summer’s over

Yesteday was the first day of school for FWA (4th) and RJP (1st). Summer’s over. It was a great one. For the past few years, I’ve done the bulk of my blog writing during the summer, when I’m not teaching. This year, I wrote some in the summer, but I spent a lot more time experimenting with TUMBLR, pixelmator and Vimeo. I took a lot of pictures with my iPhone camera and converted them into Problematizers. I created two digital videos documenting the 3 year anniversary of this blog and my 1 year anniversary of running. And, for the past month, I’ve been working on a digital story project in which I’m using footage that STA and I shot over ten years ago at my family’s farm (some of which was used in the 2 farm films we created) and crafting them into stories about and from my dad.

I have really enjoyed working on this farm digital video project. While I have grander plans for the stories and the other footage (a web-based project, perhaps?), for now I’ve been posting them on Vimeo and trying to figure out the best way to gather them together on a Dvd for my dad’s 71st birthday. So far, I’ve noticed that any attempts to create an iDvd project and then burn it on a disc results in a serious degrading of the footage. My conclusion: Streaming video seems like a better option for future versions of this project.

Here’s what I’ve prepared for the liner notes in the Dvd:

During the early 2000s, Scott and I visited the Puotinen family farm in the Upper Peninsula of Michigan and recorded dozens of hours of video. A small portion of this video was used in two 25 minute documentaries about the farm and the Puotinen women. Even as we were editing the footage down, I had plans for a third film, one that would give voice to the stories and experiences of the Puotinen men, most notably my dad, Arthur Puotinen.

Now, over ten years later, and after losing the farm (sold in 2004) and my mom (died from pancreatic cancer in 2009), I have finally been able to return to the footage.

It’s powerful to revisit the footage so many years later. And it’s wonderful to remember the stories that I grew up on but haven’t heard since the farm was sold. I’ve included some (but not all) of my favorites. I’ve also included a few digital moments that document some of my parent’s loving and playful interactions on (and near) the farm.

The process of crafting/documenting some of my Dad’s classic stories has been amazing. After my parents sold the farm and my mom died, I lost (some of) my interest in these stories and the connections to my Puotinen heritage that they helped to reinforce. But revisiting this footage and remembering the farm and its inhabitants (and my mom as healthy and happy…for the longest time I could only remember her as sick) has reminded me that those connections are important, especially the connections that link me to the rich tradition of storytelling that exists within my family.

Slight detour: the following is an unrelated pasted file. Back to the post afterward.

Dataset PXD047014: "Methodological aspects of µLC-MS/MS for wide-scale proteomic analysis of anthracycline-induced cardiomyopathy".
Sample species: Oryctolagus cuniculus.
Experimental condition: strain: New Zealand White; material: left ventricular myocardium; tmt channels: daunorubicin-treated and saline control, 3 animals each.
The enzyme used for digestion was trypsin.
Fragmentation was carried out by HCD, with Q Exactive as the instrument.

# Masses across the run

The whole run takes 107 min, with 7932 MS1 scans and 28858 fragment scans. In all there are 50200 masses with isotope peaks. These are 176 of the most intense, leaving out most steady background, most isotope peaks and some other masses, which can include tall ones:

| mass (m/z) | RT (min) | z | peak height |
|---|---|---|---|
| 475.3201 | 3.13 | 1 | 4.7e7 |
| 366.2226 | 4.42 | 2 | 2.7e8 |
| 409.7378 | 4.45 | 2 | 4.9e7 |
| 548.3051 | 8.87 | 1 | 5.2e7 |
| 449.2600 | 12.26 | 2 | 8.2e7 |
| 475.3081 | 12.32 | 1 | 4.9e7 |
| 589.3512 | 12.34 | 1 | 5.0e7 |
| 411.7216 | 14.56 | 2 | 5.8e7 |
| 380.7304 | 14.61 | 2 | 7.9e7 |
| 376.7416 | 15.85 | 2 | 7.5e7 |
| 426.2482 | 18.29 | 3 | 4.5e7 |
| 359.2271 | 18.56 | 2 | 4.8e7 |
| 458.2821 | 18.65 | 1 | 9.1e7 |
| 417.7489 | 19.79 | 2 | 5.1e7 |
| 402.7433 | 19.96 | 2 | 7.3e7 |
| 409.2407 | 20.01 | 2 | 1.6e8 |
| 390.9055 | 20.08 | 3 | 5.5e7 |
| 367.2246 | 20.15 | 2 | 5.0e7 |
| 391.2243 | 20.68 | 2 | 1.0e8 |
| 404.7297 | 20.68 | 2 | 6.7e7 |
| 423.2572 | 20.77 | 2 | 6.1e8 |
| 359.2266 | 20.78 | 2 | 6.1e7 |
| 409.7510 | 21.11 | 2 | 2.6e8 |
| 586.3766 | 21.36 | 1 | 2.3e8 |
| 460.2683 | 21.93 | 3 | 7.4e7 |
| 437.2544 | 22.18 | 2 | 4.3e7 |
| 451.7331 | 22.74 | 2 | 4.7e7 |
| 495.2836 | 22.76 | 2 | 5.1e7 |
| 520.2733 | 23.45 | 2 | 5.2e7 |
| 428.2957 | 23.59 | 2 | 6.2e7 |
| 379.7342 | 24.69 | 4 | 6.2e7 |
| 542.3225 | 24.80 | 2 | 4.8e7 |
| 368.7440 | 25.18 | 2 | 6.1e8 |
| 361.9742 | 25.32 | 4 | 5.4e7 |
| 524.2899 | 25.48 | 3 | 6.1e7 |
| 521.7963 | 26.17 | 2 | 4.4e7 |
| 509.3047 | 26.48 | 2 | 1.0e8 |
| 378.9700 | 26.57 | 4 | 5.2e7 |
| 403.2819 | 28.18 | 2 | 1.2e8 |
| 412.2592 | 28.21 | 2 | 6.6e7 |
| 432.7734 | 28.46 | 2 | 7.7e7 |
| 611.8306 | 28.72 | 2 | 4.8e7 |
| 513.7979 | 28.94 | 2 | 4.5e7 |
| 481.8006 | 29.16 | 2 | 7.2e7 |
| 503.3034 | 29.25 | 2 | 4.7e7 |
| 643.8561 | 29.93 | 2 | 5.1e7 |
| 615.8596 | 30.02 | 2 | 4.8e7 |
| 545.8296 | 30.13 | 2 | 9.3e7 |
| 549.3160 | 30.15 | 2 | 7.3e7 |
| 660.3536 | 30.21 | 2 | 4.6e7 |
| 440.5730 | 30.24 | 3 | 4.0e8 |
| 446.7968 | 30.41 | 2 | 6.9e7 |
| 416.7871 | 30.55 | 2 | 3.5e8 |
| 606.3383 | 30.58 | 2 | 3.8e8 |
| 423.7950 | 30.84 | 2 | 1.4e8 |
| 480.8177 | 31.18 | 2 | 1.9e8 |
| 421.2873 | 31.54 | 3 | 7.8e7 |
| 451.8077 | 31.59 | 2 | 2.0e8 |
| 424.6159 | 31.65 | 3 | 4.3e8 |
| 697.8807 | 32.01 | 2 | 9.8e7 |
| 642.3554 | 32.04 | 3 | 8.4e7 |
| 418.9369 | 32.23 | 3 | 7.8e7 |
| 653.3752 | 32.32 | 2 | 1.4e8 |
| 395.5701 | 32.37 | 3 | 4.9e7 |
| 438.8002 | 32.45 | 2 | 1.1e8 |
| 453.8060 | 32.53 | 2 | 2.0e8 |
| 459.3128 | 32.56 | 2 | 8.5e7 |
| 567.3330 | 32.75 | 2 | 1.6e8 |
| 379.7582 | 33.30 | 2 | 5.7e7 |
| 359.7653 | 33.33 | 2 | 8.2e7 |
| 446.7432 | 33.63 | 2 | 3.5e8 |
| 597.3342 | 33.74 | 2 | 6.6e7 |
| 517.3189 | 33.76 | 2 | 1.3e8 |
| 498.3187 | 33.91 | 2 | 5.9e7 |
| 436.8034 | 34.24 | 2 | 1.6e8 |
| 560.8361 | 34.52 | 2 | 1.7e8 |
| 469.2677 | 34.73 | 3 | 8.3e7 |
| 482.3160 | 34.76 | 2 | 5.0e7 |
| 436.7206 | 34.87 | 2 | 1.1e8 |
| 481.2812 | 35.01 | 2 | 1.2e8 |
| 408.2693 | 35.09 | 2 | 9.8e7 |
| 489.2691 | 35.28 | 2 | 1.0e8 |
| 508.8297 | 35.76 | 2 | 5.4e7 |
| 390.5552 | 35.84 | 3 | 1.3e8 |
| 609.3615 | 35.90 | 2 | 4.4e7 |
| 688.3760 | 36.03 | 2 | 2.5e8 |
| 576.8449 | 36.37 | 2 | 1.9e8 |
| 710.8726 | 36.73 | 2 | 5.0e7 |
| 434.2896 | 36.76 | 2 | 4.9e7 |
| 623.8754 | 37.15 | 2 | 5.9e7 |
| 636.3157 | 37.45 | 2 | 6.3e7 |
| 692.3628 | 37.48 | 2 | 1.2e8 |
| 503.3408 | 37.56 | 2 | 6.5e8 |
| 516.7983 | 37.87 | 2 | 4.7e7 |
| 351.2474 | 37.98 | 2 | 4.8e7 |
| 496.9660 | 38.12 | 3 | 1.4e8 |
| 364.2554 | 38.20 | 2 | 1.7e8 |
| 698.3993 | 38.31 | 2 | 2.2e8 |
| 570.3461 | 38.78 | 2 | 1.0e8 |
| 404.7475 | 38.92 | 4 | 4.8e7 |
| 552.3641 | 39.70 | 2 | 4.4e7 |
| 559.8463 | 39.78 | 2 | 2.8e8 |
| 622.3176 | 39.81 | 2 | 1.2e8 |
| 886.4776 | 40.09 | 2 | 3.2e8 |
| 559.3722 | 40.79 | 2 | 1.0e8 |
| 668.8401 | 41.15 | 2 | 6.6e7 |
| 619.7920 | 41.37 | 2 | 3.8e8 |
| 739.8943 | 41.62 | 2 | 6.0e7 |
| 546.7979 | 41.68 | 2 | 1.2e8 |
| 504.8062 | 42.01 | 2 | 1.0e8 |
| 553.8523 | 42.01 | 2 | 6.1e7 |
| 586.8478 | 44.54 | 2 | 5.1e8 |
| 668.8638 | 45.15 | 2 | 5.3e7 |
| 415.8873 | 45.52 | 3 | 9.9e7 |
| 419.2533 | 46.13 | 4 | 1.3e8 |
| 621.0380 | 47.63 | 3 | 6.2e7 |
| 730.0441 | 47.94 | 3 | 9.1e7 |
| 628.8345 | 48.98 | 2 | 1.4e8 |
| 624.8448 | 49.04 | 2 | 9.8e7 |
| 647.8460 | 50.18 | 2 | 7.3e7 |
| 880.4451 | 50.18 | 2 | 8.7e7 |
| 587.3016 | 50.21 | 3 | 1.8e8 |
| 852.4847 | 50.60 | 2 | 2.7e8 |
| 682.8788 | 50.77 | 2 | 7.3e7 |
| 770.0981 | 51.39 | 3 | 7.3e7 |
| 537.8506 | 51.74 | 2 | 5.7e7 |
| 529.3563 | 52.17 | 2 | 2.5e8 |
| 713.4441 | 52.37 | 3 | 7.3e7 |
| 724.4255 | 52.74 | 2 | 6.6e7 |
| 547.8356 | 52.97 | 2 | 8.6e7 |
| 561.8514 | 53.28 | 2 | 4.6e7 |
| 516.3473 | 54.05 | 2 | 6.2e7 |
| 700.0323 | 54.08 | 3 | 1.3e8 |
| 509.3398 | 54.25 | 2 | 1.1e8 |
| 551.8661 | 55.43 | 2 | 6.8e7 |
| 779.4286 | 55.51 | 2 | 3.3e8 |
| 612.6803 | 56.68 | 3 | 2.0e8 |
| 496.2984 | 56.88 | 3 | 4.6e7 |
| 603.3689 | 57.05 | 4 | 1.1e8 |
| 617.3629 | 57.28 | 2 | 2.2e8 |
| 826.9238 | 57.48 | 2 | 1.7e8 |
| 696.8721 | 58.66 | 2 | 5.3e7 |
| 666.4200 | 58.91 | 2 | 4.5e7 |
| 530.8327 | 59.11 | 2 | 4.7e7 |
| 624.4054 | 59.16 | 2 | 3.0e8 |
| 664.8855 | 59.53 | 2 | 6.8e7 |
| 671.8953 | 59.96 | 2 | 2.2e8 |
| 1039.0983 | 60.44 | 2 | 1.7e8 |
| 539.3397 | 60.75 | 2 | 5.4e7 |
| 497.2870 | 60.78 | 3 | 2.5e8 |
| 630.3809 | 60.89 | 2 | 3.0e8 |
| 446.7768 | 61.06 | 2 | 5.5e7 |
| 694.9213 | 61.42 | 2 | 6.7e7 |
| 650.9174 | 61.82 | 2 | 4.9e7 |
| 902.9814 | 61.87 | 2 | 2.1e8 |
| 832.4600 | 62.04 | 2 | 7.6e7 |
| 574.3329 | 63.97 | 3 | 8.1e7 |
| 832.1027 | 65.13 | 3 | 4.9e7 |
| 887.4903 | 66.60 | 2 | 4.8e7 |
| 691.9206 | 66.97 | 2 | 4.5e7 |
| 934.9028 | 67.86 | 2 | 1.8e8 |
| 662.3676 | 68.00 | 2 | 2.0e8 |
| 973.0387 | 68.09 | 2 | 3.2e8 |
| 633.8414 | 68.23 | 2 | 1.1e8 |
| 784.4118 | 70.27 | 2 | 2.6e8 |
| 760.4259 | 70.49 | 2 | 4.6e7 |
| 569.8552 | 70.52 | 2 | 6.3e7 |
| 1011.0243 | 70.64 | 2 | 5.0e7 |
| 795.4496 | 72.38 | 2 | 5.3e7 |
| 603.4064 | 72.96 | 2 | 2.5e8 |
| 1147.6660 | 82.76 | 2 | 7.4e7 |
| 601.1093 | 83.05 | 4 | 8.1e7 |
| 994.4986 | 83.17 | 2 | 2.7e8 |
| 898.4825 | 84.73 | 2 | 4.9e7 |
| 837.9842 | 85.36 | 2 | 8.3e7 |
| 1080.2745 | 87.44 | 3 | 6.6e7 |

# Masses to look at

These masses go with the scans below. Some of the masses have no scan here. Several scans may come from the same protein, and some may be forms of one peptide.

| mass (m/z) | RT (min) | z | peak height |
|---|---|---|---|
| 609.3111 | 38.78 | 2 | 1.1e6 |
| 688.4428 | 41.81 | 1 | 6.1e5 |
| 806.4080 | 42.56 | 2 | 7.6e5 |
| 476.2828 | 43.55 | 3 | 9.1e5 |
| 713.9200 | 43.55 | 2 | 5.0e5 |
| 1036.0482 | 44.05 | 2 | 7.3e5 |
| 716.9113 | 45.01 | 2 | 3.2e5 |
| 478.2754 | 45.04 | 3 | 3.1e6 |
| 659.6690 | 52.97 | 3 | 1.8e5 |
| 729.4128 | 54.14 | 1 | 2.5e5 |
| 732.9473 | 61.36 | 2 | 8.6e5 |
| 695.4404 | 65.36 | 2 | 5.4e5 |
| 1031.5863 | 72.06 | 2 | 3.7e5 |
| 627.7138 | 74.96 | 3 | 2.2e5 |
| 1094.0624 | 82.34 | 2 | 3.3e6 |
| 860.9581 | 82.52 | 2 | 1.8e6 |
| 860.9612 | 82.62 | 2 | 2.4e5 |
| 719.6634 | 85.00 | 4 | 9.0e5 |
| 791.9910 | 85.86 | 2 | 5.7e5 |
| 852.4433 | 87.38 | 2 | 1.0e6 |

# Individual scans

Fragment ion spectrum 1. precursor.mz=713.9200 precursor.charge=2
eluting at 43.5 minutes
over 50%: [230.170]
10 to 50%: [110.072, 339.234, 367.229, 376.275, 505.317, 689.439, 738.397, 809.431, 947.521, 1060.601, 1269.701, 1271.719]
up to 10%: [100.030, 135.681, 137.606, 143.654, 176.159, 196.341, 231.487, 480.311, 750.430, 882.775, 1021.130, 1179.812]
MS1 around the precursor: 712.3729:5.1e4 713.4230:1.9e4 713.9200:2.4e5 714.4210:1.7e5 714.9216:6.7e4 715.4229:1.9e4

hacking as troublemaking

For some time, I’ve been thinking about the ways in which hacking is a form of troublemaking. While I’m still not ready to explore what this might mean (I’m currently deeply immersed in a project with digital stories), I do want to make note of a brief all tech considered story that links my own understanding of troublemaking as asking questions and challenging authorities with hacking and, even more importantly, a hacking ethos: At this Camp, Kids Learn to Question Authority (and Hack It).

This camp isn’t just about learning how to hack, but about developing a larger ethos of challenging systems and questioning authority. Here’s what the founder of the camp says:

And unlike most technology camps that have sprung up around the country, DefCon Kids is as much about questioning authority as taking apart computers.

Hoff wants his own kids — all kids — to ask more questions.

“Every time you see an end-user license agreement on a screen, you just hit accept,” he says. “You don’t know what it means, what you are giving away, what you are doing.”

The camp’s goal is to teach kids how the technologies and systems that surround them work.

Hoff wants kids to think about it and figure out exactly what it means when they hit that button marked “accept.”


memories of mom

For the past six months or so, I’ve been reviewing old video footage that STA and I took between 1999 and 2004. Most of it is from our various trips to the Farm (and some of it ended up in our farm films). I’m hoping to use it in a bunch of different video projects. For my first project, I decided to capture some memories of my mom as they relate to my sister. It’s a present for my sister on her birthday. The video represents a few of my clearest memories of my sister at the farm and some haunting images of my mom hiking through the back 40 of our farm and at a park near Crystal Falls, Michigan (Bewabic State Park). I’m not sure if I like haunting as a description here. Maybe reverent instead?

It’s not a very long video, but I really enjoyed the process of creating it. I think it might be part of a larger project about my mom, the Puotinen family, the Farm and the UP.